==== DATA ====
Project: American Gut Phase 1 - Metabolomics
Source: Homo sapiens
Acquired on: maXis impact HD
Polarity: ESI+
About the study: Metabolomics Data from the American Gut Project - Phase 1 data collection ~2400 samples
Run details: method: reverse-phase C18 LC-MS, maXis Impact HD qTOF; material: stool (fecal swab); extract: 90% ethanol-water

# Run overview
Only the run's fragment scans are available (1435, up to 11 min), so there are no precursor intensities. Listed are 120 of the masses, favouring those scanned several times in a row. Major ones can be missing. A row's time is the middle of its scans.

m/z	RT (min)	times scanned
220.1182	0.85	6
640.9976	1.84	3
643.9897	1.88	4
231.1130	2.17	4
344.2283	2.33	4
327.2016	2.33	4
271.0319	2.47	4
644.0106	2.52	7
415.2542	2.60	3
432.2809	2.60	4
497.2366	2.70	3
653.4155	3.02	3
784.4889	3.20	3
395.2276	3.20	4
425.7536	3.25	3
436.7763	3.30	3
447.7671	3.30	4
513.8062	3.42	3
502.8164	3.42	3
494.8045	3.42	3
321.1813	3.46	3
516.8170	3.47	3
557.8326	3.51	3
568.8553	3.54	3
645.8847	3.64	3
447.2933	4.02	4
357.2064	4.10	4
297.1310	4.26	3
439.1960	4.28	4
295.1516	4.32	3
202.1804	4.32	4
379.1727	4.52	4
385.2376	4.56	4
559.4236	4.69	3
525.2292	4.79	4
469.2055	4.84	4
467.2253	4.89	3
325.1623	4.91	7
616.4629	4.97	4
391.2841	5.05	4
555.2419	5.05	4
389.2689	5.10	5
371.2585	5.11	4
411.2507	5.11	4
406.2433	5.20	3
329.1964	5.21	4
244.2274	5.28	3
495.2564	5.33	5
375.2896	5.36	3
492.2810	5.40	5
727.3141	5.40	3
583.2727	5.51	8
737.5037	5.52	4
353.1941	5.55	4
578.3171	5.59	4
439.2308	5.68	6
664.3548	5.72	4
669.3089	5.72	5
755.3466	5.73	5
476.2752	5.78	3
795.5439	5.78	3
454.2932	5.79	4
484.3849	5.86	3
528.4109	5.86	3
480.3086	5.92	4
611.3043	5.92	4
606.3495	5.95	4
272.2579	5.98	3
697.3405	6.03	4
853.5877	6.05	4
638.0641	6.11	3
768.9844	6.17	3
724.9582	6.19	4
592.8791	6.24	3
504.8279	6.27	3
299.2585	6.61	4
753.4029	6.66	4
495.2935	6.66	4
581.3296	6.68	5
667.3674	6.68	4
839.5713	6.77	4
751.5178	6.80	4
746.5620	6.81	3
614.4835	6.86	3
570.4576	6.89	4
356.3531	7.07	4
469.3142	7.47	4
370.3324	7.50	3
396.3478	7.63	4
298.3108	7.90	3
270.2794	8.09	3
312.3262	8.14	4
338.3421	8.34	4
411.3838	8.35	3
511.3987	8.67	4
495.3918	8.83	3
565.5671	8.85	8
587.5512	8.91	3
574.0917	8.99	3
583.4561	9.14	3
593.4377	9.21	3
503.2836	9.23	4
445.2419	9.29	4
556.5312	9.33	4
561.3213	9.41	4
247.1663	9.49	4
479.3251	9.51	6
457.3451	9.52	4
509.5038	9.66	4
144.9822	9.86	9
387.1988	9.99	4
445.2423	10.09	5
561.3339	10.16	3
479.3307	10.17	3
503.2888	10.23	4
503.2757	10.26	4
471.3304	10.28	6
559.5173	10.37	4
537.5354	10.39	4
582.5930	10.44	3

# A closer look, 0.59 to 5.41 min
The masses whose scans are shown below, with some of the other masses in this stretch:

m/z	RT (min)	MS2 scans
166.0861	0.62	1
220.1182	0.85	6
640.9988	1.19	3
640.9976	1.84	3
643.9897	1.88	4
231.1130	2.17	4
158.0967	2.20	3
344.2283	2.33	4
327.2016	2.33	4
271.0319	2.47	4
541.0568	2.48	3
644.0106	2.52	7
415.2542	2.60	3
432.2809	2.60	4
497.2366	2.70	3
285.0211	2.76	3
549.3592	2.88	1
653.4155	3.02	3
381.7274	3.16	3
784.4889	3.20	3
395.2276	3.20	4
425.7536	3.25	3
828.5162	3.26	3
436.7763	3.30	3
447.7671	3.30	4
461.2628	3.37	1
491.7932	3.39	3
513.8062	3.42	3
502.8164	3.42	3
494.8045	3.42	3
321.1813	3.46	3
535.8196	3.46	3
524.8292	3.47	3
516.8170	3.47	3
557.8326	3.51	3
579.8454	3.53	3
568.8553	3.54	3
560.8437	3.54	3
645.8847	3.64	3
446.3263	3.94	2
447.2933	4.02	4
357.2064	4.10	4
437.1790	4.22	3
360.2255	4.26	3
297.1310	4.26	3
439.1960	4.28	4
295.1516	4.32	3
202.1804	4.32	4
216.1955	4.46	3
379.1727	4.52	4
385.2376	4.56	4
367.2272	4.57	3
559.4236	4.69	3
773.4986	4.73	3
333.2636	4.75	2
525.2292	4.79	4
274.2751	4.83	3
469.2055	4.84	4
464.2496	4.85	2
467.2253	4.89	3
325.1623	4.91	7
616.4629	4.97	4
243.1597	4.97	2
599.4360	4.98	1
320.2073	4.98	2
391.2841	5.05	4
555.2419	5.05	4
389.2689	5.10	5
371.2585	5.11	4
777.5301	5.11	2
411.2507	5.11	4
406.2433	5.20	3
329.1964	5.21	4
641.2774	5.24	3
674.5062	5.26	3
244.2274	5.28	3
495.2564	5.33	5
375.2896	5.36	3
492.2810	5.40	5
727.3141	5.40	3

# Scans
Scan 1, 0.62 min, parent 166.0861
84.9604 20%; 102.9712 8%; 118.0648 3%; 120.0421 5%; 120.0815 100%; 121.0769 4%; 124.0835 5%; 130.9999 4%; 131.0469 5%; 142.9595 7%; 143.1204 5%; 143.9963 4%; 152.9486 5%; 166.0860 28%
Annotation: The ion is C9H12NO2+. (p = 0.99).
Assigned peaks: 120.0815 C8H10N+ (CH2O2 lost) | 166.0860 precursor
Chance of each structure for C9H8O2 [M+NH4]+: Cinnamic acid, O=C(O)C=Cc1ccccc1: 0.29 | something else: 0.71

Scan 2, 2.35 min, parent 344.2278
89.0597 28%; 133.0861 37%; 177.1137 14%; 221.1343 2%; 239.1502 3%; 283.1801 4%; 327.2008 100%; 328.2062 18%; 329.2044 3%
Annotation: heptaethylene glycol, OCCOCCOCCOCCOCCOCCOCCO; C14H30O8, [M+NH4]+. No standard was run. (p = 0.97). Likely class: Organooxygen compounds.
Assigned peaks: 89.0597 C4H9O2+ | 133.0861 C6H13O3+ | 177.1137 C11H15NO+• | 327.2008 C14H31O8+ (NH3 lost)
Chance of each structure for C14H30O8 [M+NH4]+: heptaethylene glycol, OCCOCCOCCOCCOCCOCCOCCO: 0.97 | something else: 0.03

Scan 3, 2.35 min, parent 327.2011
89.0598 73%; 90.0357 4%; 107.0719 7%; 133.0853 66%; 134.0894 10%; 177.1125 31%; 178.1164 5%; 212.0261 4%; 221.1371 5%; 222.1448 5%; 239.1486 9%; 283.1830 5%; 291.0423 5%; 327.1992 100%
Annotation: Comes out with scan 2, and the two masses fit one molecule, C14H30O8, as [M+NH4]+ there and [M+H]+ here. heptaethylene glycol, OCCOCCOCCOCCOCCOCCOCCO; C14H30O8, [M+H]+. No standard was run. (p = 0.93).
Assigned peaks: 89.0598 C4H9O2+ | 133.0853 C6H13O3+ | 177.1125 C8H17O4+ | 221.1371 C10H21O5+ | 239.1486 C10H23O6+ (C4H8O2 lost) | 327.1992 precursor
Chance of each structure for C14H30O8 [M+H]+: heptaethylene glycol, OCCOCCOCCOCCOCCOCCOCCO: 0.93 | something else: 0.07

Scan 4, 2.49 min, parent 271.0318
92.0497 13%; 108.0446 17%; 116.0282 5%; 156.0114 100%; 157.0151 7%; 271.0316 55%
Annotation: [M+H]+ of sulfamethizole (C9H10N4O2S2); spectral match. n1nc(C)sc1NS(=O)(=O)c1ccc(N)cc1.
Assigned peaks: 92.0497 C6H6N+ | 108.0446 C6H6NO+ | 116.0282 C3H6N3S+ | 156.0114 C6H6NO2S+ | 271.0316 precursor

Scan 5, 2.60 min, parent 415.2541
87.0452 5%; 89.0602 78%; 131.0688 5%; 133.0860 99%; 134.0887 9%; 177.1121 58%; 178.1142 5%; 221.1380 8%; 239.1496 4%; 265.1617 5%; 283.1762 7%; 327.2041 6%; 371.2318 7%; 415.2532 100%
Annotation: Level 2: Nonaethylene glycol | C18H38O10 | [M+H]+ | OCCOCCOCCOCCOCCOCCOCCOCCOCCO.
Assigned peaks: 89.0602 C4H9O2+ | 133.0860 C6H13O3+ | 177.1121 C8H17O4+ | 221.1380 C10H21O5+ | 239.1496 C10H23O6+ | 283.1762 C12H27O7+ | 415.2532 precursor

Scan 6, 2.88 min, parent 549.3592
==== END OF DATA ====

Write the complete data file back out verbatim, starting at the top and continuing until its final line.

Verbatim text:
Project: American Gut Phase 1 - Metabolomics
Source: Homo sapiens
Acquired on: maXis impact HD
Polarity: ESI+
About the study: Metabolomics Data from the American Gut Project - Phase 1 data collection ~2400 samples
Run details: method: reverse-phase C18 LC-MS, maXis Impact HD qTOF; material: stool (fecal swab); extract: 90% ethanol-water

# Run overview
Only the run's fragment scans are available (1435, up to 11 min), so there are no precursor intensities. Listed are 120 of the masses, favouring those scanned several times in a row. Major ones can be missing. A row's time is the middle of its scans.

m/z	RT (min)	times scanned
220.1182	0.85	6
640.9976	1.84	3
643.9897	1.88	4
231.1130	2.17	4
344.2283	2.33	4
327.2016	2.33	4
271.0319	2.47	4
644.0106	2.52	7
415.2542	2.60	3
432.2809	2.60	4
497.2366	2.70	3
653.4155	3.02	3
784.4889	3.20	3
395.2276	3.20	4
425.7536	3.25	3
436.7763	3.30	3
447.7671	3.30	4
513.8062	3.42	3
502.8164	3.42	3
494.8045	3.42	3
321.1813	3.46	3
516.8170	3.47	3
557.8326	3.51	3
568.8553	3.54	3
645.8847	3.64	3
447.2933	4.02	4
357.2064	4.10	4
297.1310	4.26	3
439.1960	4.28	4
295.1516	4.32	3
202.1804	4.32	4
379.1727	4.52	4
385.2376	4.56	4
559.4236	4.69	3
525.2292	4.79	4
469.2055	4.84	4
467.2253	4.89	3
325.1623	4.91	7
616.4629	4.97	4
391.2841	5.05	4
555.2419	5.05	4
389.2689	5.10	5
371.2585	5.11	4
411.2507	5.11	4
406.2433	5.20	3
329.1964	5.21	4
244.2274	5.28	3
495.2564	5.33	5
375.2896	5.36	3
492.2810	5.40	5
727.3141	5.40	3
583.2727	5.51	8
737.5037	5.52	4
353.1941	5.55	4
578.3171	5.59	4
439.2308	5.68	6
664.3548	5.72	4
669.3089	5.72	5
755.3466	5.73	5
476.2752	5.78	3
795.5439	5.78	3
454.2932	5.79	4
484.3849	5.86	3
528.4109	5.86	3
480.3086	5.92	4
611.3043	5.92	4
606.3495	5.95	4
272.2579	5.98	3
697.3405	6.03	4
853.5877	6.05	4
638.0641	6.11	3
768.9844	6.17	3
724.9582	6.19	4
592.8791	6.24	3
504.8279	6.27	3
299.2585	6.61	4
753.4029	6.66	4
495.2935	6.66	4
581.3296	6.68	5
667.3674	6.68	4
839.5713	6.77	4
751.5178	6.80	4
746.5620	6.81	3
614.4835	6.86	3
570.4576	6.89	4
356.3531	7.07	4
469.3142	7.47	4
370.3324	7.50	3
396.3478	7.63	4
298.3108	7.90	3
270.2794	8.09	3
312.3262	8.14	4
338.3421	8.34	4
411.3838	8.35	3
511.3987	8.67	4
495.3918	8.83	3
565.5671	8.85	8
587.5512	8.91	3
574.0917	8.99	3
583.4561	9.14	3
593.4377	9.21	3
503.2836	9.23	4
445.2419	9.29	4
556.5312	9.33	4
561.3213	9.41	4
247.1663	9.49	4
479.3251	9.51	6
457.3451	9.52	4
509.5038	9.66	4
144.9822	9.86	9
387.1988	9.99	4
445.2423	10.09	5
561.3339	10.16	3
479.3307	10.17	3
503.2888	10.23	4
503.2757	10.26	4
471.3304	10.28	6
559.5173	10.37	4
537.5354	10.39	4
582.5930	10.44	3

# A closer look, 0.59 to 5.41 min
The masses whose scans are shown below, with some of the other masses in this stretch:

m/z	RT (min)	MS2 scans
166.0861	0.62	1
220.1182	0.85	6
640.9988	1.19	3
640.9976	1.84	3
643.9897	1.88	4
231.1130	2.17	4
158.0967	2.20	3
344.2283	2.33	4
327.2016	2.33	4
271.0319	2.47	4
541.0568	2.48	3
644.0106	2.52	7
415.2542	2.60	3
432.2809	2.60	4
497.2366	2.70	3
285.0211	2.76	3
549.3592	2.88	1
653.4155	3.02	3
381.7274	3.16	3
784.4889	3.20	3
395.2276	3.20	4
425.7536	3.25	3
828.5162	3.26	3
436.7763	3.30	3
447.7671	3.30	4
461.2628	3.37	1
491.7932	3.39	3
513.8062	3.42	3
502.8164	3.42	3
494.8045	3.42	3
321.1813	3.46	3
535.8196	3.46	3
524.8292	3.47	3
516.8170	3.47	3
557.8326	3.51	3
579.8454	3.53	3
568.8553	3.54	3
560.8437	3.54	3
645.8847	3.64	3
446.3263	3.94	2
447.2933	4.02	4
357.2064	4.10	4
437.1790	4.22	3
360.2255	4.26	3
297.1310	4.26	3
439.1960	4.28	4
295.1516	4.32	3
202.1804	4.32	4
216.1955	4.46	3
379.1727	4.52	4
385.2376	4.56	4
367.2272	4.57	3
559.4236	4.69	3
773.4986	4.73	3
333.2636	4.75	2
525.2292	4.79	4
274.2751	4.83	3
469.2055	4.84	4
464.2496	4.85	2
467.2253	4.89	3
325.1623	4.91	7
616.4629	4.97	4
243.1597	4.97	2
599.4360	4.98	1
320.2073	4.98	2
391.2841	5.05	4
555.2419	5.05	4
389.2689	5.10	5
371.2585	5.11	4
777.5301	5.11	2
411.2507	5.11	4
406.2433	5.20	3
329.1964	5.21	4
641.2774	5.24	3
674.5062	5.26	3
244.2274	5.28	3
495.2564	5.33	5
375.2896	5.36	3
492.2810	5.40	5
727.3141	5.40	3

# Scans
Scan 1, 0.62 min, parent 166.0861
84.9604 20%; 102.9712 8%; 118.0648 3%; 120.0421 5%; 120.0815 100%; 121.0769 4%; 124.0835 5%; 130.9999 4%; 131.0469 5%; 142.9595 7%; 143.1204 5%; 143.9963 4%; 152.9486 5%; 166.0860 28%
Annotation: The ion is C9H12NO2+. (p = 0.99).
Assigned peaks: 120.0815 C8H10N+ (CH2O2 lost) | 166.0860 precursor
Chance of each structure for C9H8O2 [M+NH4]+: Cinnamic acid, O=C(O)C=Cc1ccccc1: 0.29 | something else: 0.71

Scan 2, 2.35 min, parent 344.2278
89.0597 28%; 133.0861 37%; 177.1137 14%; 221.1343 2%; 239.1502 3%; 283.1801 4%; 327.2008 100%; 328.2062 18%; 329.2044 3%
Annotation: heptaethylene glycol, OCCOCCOCCOCCOCCOCCOCCO; C14H30O8, [M+NH4]+. No standard was run. (p = 0.97). Likely class: Organooxygen compounds.
Assigned peaks: 89.0597 C4H9O2+ | 133.0861 C6H13O3+ | 177.1137 C11H15NO+• | 327.2008 C14H31O8+ (NH3 lost)
Chance of each structure for C14H30O8 [M+NH4]+: heptaethylene glycol, OCCOCCOCCOCCOCCOCCOCCO: 0.97 | something else: 0.03

Scan 3, 2.35 min, parent 327.2011
89.0598 73%; 90.0357 4%; 107.0719 7%; 133.0853 66%; 134.0894 10%; 177.1125 31%; 178.1164 5%; 212.0261 4%; 221.1371 5%; 222.1448 5%; 239.1486 9%; 283.1830 5%; 291.0423 5%; 327.1992 100%
Annotation: Comes out with scan 2, and the two masses fit one molecule, C14H30O8, as [M+NH4]+ there and [M+H]+ here. heptaethylene glycol, OCCOCCOCCOCCOCCOCCOCCO; C14H30O8, [M+H]+. No standard was run. (p = 0.93).
Assigned peaks: 89.0598 C4H9O2+ | 133.0853 C6H13O3+ | 177.1125 C8H17O4+ | 221.1371 C10H21O5+ | 239.1486 C10H23O6+ (C4H8O2 lost) | 327.1992 precursor
Chance of each structure for C14H30O8 [M+H]+: heptaethylene glycol, OCCOCCOCCOCCOCCOCCOCCO: 0.93 | something else: 0.07

Scan 4, 2.49 min, parent 271.0318
92.0497 13%; 108.0446 17%; 116.0282 5%; 156.0114 100%; 157.0151 7%; 271.0316 55%
Annotation: [M+H]+ of sulfamethizole (C9H10N4O2S2); spectral match. n1nc(C)sc1NS(=O)(=O)c1ccc(N)cc1.
Assigned peaks: 92.0497 C6H6N+ | 108.0446 C6H6NO+ | 116.0282 C3H6N3S+ | 156.0114 C6H6NO2S+ | 271.0316 precursor

Scan 5, 2.60 min, parent 415.2541
87.0452 5%; 89.0602 78%; 131.0688 5%; 133.0860 99%; 134.0887 9%; 177.1121 58%; 178.1142 5%; 221.1380 8%; 239.1496 4%; 265.1617 5%; 283.1762 7%; 327.2041 6%; 371.2318 7%; 415.2532 100%
Annotation: Level 2: Nonaethylene glycol | C18H38O10 | [M+H]+ | OCCOCCOCCOCCOCCOCCOCCOCCOCCO.
Assigned peaks: 89.0602 C4H9O2+ | 133.0860 C6H13O3+ | 177.1121 C8H17O4+ | 221.1380 C10H21O5+ | 239.1496 C10H23O6+ | 283.1762 C12H27O7+ | 415.2532 precursor

Scan 6, 2.88 min, parent 549.3592